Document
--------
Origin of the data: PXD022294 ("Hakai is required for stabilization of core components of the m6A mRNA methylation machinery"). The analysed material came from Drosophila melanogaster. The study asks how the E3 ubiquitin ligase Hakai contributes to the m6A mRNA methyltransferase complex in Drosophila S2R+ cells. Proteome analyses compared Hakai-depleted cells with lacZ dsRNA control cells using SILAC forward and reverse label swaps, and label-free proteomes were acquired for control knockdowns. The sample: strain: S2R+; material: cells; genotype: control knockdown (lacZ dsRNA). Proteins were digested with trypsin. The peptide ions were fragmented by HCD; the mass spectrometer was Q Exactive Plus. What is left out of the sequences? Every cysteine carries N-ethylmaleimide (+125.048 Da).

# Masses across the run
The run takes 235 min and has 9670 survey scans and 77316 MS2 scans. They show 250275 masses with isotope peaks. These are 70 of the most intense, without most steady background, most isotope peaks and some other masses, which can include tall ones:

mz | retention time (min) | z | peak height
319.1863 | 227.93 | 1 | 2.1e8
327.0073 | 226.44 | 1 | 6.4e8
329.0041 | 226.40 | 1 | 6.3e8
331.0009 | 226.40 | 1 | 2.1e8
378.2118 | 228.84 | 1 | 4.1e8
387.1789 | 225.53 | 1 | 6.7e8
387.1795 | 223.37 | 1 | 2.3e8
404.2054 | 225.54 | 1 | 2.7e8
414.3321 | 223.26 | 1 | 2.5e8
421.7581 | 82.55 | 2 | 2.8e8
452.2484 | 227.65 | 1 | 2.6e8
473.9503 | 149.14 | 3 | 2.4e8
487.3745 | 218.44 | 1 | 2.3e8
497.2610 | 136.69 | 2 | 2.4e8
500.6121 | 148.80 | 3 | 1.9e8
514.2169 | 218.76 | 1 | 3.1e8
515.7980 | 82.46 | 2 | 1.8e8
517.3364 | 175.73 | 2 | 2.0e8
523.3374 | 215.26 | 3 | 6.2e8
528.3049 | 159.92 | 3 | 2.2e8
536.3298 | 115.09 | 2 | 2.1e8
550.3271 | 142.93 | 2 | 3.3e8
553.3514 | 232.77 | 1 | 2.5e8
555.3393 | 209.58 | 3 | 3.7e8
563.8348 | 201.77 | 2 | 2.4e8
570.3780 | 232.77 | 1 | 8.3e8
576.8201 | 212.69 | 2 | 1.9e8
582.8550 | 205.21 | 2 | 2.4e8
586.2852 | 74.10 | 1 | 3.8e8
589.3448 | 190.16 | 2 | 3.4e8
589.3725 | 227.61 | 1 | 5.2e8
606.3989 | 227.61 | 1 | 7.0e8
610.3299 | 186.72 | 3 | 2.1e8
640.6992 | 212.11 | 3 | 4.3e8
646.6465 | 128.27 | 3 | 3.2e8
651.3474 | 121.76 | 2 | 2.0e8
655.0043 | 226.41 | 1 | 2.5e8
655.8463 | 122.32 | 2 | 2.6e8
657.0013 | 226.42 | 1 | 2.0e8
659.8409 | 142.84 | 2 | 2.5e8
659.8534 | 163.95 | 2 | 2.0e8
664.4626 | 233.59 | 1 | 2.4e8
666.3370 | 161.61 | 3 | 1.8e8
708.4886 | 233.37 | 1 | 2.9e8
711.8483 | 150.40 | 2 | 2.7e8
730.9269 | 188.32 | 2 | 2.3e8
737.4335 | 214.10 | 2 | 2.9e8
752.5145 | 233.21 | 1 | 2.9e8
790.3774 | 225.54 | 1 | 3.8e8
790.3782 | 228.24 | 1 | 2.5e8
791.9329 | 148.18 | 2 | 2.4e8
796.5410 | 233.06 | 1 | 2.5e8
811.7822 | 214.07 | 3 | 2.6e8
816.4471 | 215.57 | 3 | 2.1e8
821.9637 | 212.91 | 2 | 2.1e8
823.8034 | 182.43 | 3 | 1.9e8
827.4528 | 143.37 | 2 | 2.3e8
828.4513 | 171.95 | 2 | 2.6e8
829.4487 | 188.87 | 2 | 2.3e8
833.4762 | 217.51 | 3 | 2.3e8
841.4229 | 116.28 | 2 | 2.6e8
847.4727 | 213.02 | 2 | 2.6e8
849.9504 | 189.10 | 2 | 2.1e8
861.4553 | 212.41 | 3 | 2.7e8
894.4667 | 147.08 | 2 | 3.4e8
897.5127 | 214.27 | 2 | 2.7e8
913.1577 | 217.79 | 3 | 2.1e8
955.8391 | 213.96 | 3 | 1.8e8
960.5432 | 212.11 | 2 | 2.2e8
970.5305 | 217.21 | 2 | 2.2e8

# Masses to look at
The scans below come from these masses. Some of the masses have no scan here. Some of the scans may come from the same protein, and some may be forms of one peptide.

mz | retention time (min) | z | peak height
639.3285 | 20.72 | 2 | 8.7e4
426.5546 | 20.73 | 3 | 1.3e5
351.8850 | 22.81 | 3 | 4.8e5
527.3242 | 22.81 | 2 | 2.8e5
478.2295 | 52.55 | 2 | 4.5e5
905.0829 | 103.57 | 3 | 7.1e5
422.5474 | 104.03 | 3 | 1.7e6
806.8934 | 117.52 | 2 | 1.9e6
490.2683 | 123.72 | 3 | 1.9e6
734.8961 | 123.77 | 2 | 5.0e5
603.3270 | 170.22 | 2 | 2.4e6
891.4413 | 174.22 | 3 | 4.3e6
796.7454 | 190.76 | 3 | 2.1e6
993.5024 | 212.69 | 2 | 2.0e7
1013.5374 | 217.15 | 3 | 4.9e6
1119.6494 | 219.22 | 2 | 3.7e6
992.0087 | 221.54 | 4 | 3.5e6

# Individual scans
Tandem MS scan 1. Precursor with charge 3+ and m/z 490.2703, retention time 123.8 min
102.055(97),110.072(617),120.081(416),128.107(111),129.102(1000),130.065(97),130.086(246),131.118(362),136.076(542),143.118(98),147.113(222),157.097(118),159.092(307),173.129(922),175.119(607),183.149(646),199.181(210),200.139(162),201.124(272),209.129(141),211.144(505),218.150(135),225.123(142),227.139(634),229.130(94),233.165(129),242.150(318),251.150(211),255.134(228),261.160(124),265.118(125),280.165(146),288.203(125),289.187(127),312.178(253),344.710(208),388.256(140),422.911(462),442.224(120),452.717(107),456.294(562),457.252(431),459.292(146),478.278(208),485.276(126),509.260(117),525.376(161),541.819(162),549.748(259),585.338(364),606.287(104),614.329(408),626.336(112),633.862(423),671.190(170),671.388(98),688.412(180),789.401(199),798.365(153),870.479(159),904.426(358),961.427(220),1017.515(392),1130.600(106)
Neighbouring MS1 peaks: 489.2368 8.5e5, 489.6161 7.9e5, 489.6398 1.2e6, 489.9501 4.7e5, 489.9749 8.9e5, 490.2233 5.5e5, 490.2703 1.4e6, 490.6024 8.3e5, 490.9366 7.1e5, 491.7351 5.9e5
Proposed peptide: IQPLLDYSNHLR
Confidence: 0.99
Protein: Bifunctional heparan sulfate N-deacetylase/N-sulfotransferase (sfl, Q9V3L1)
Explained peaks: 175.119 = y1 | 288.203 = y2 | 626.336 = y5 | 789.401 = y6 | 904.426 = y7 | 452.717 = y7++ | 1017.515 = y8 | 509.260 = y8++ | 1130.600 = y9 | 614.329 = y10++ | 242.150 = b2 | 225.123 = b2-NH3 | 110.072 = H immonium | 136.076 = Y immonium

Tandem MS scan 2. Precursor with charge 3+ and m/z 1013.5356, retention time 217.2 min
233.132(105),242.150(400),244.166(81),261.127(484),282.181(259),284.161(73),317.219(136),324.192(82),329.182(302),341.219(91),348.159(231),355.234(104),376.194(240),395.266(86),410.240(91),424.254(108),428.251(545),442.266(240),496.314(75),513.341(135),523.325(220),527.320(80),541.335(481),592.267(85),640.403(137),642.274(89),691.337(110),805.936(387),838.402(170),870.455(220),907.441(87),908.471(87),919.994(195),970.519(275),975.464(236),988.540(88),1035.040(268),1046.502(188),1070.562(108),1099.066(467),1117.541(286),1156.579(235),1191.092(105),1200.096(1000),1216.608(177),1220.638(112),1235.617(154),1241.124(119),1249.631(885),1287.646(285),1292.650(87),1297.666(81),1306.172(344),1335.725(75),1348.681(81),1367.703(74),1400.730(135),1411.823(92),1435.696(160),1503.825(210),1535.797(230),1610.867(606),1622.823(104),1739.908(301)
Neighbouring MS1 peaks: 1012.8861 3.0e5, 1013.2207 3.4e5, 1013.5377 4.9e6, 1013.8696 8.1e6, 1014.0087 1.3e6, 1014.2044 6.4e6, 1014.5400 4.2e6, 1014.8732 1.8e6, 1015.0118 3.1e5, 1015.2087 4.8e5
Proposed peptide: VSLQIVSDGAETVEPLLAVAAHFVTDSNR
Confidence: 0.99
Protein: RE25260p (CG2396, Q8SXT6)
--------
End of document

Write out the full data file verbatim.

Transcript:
Origin of the data: PXD022294 ("Hakai is required for stabilization of core components of the m6A mRNA methylation machinery"). The analysed material came from Drosophila melanogaster. The study asks how the E3 ubiquitin ligase Hakai contributes to the m6A mRNA methyltransferase complex in Drosophila S2R+ cells. Proteome analyses compared Hakai-depleted cells with lacZ dsRNA control cells using SILAC forward and reverse label swaps, and label-free proteomes were acquired for control knockdowns. The sample: strain: S2R+; material: cells; genotype: control knockdown (lacZ dsRNA). Proteins were digested with trypsin. The peptide ions were fragmented by HCD; the mass spectrometer was Q Exactive Plus. What is left out of the sequences? Every cysteine carries N-ethylmaleimide (+125.048 Da).

# Masses across the run
The run takes 235 min and has 9670 survey scans and 77316 MS2 scans. They show 250275 masses with isotope peaks. These are 70 of the most intense, without most steady background, most isotope peaks and some other masses, which can include tall ones:

mz | retention time (min) | z | peak height
319.1863 | 227.93 | 1 | 2.1e8
327.0073 | 226.44 | 1 | 6.4e8
329.0041 | 226.40 | 1 | 6.3e8
331.0009 | 226.40 | 1 | 2.1e8
378.2118 | 228.84 | 1 | 4.1e8
387.1789 | 225.53 | 1 | 6.7e8
387.1795 | 223.37 | 1 | 2.3e8
404.2054 | 225.54 | 1 | 2.7e8
414.3321 | 223.26 | 1 | 2.5e8
421.7581 | 82.55 | 2 | 2.8e8
452.2484 | 227.65 | 1 | 2.6e8
473.9503 | 149.14 | 3 | 2.4e8
487.3745 | 218.44 | 1 | 2.3e8
497.2610 | 136.69 | 2 | 2.4e8
500.6121 | 148.80 | 3 | 1.9e8
514.2169 | 218.76 | 1 | 3.1e8
515.7980 | 82.46 | 2 | 1.8e8
517.3364 | 175.73 | 2 | 2.0e8
523.3374 | 215.26 | 3 | 6.2e8
528.3049 | 159.92 | 3 | 2.2e8
536.3298 | 115.09 | 2 | 2.1e8
550.3271 | 142.93 | 2 | 3.3e8
553.3514 | 232.77 | 1 | 2.5e8
555.3393 | 209.58 | 3 | 3.7e8
563.8348 | 201.77 | 2 | 2.4e8
570.3780 | 232.77 | 1 | 8.3e8
576.8201 | 212.69 | 2 | 1.9e8
582.8550 | 205.21 | 2 | 2.4e8
586.2852 | 74.10 | 1 | 3.8e8
589.3448 | 190.16 | 2 | 3.4e8
589.3725 | 227.61 | 1 | 5.2e8
606.3989 | 227.61 | 1 | 7.0e8
610.3299 | 186.72 | 3 | 2.1e8
640.6992 | 212.11 | 3 | 4.3e8
646.6465 | 128.27 | 3 | 3.2e8
651.3474 | 121.76 | 2 | 2.0e8
655.0043 | 226.41 | 1 | 2.5e8
655.8463 | 122.32 | 2 | 2.6e8
657.0013 | 226.42 | 1 | 2.0e8
659.8409 | 142.84 | 2 | 2.5e8
659.8534 | 163.95 | 2 | 2.0e8
664.4626 | 233.59 | 1 | 2.4e8
666.3370 | 161.61 | 3 | 1.8e8
708.4886 | 233.37 | 1 | 2.9e8
711.8483 | 150.40 | 2 | 2.7e8
730.9269 | 188.32 | 2 | 2.3e8
737.4335 | 214.10 | 2 | 2.9e8
752.5145 | 233.21 | 1 | 2.9e8
790.3774 | 225.54 | 1 | 3.8e8
790.3782 | 228.24 | 1 | 2.5e8
791.9329 | 148.18 | 2 | 2.4e8
796.5410 | 233.06 | 1 | 2.5e8
811.7822 | 214.07 | 3 | 2.6e8
816.4471 | 215.57 | 3 | 2.1e8
821.9637 | 212.91 | 2 | 2.1e8
823.8034 | 182.43 | 3 | 1.9e8
827.4528 | 143.37 | 2 | 2.3e8
828.4513 | 171.95 | 2 | 2.6e8
829.4487 | 188.87 | 2 | 2.3e8
833.4762 | 217.51 | 3 | 2.3e8
841.4229 | 116.28 | 2 | 2.6e8
847.4727 | 213.02 | 2 | 2.6e8
849.9504 | 189.10 | 2 | 2.1e8
861.4553 | 212.41 | 3 | 2.7e8
894.4667 | 147.08 | 2 | 3.4e8
897.5127 | 214.27 | 2 | 2.7e8
913.1577 | 217.79 | 3 | 2.1e8
955.8391 | 213.96 | 3 | 1.8e8
960.5432 | 212.11 | 2 | 2.2e8
970.5305 | 217.21 | 2 | 2.2e8

# Masses to look at
The scans below come from these masses. Some of the masses have no scan here. Some of the scans may come from the same protein, and some may be forms of one peptide.

mz | retention time (min) | z | peak height
639.3285 | 20.72 | 2 | 8.7e4
426.5546 | 20.73 | 3 | 1.3e5
351.8850 | 22.81 | 3 | 4.8e5
527.3242 | 22.81 | 2 | 2.8e5
478.2295 | 52.55 | 2 | 4.5e5
905.0829 | 103.57 | 3 | 7.1e5
422.5474 | 104.03 | 3 | 1.7e6
806.8934 | 117.52 | 2 | 1.9e6
490.2683 | 123.72 | 3 | 1.9e6
734.8961 | 123.77 | 2 | 5.0e5
603.3270 | 170.22 | 2 | 2.4e6
891.4413 | 174.22 | 3 | 4.3e6
796.7454 | 190.76 | 3 | 2.1e6
993.5024 | 212.69 | 2 | 2.0e7
1013.5374 | 217.15 | 3 | 4.9e6
1119.6494 | 219.22 | 2 | 3.7e6
992.0087 | 221.54 | 4 | 3.5e6

# Individual scans
Tandem MS scan 1. Precursor with charge 3+ and m/z 490.2703, retention time 123.8 min
102.055(97),110.072(617),120.081(416),128.107(111),129.102(1000),130.065(97),130.086(246),131.118(362),136.076(542),143.118(98),147.113(222),157.097(118),159.092(307),173.129(922),175.119(607),183.149(646),199.181(210),200.139(162),201.124(272),209.129(141),211.144(505),218.150(135),225.123(142),227.139(634),229.130(94),233.165(129),242.150(318),251.150(211),255.134(228),261.160(124),265.118(125),280.165(146),288.203(125),289.187(127),312.178(253),344.710(208),388.256(140),422.911(462),442.224(120),452.717(107),456.294(562),457.252(431),459.292(146),478.278(208),485.276(126),509.260(117),525.376(161),541.819(162),549.748(259),585.338(364),606.287(104),614.329(408),626.336(112),633.862(423),671.190(170),671.388(98),688.412(180),789.401(199),798.365(153),870.479(159),904.426(358),961.427(220),1017.515(392),1130.600(106)
Neighbouring MS1 peaks: 489.2368 8.5e5, 489.6161 7.9e5, 489.6398 1.2e6, 489.9501 4.7e5, 489.9749 8.9e5, 490.2233 5.5e5, 490.2703 1.4e6, 490.6024 8.3e5, 490.9366 7.1e5, 491.7351 5.9e5
Proposed peptide: IQPLLDYSNHLR
Confidence: 0.99
Protein: Bifunctional heparan sulfate N-deacetylase/N-sulfotransferase (sfl, Q9V3L1)
Explained peaks: 175.119 = y1 | 288.203 = y2 | 626.336 = y5 | 789.401 = y6 | 904.426 = y7 | 452.717 = y7++ | 1017.515 = y8 | 509.260 = y8++ | 1130.600 = y9 | 614.329 = y10++ | 242.150 = b2 | 225.123 = b2-NH3 | 110.072 = H immonium | 136.076 = Y immonium

Tandem MS scan 2. Precursor with charge 3+ and m/z 1013.5356, retention time 217.2 min
233.132(105),242.150(400),244.166(81),261.127(484),282.181(259),284.161(73),317.219(136),324.192(82),329.182(302),341.219(91),348.159(231),355.234(104),376.194(240),395.266(86),410.240(91),424.254(108),428.251(545),442.266(240),496.314(75),513.341(135),523.325(220),527.320(80),541.335(481),592.267(85),640.403(137),642.274(89),691.337(110),805.936(387),838.402(170),870.455(220),907.441(87),908.471(87),919.994(195),970.519(275),975.464(236),988.540(88),1035.040(268),1046.502(188),1070.562(108),1099.066(467),1117.541(286),1156.579(235),1191.092(105),1200.096(1000),1216.608(177),1220.638(112),1235.617(154),1241.124(119),1249.631(885),1287.646(285),1292.650(87),1297.666(81),1306.172(344),1335.725(75),1348.681(81),1367.703(74),1400.730(135),1411.823(92),1435.696(160),1503.825(210),1535.797(230),1610.867(606),1622.823(104),1739.908(301)
Neighbouring MS1 peaks: 1012.8861 3.0e5, 1013.2207 3.4e5, 1013.5377 4.9e6, 1013.8696 8.1e6, 1014.0087 1.3e6, 1014.2044 6.4e6, 1014.5400 4.2e6, 1014.8732 1.8e6, 1015.0118 3.1e5, 1015.2087 4.8e5
Proposed peptide: VSLQIVSDGAETVEPLLAVAAHFVTDSNR
Confidence: 0.99
Protein: RE25260p (CG2396, Q8SXT6)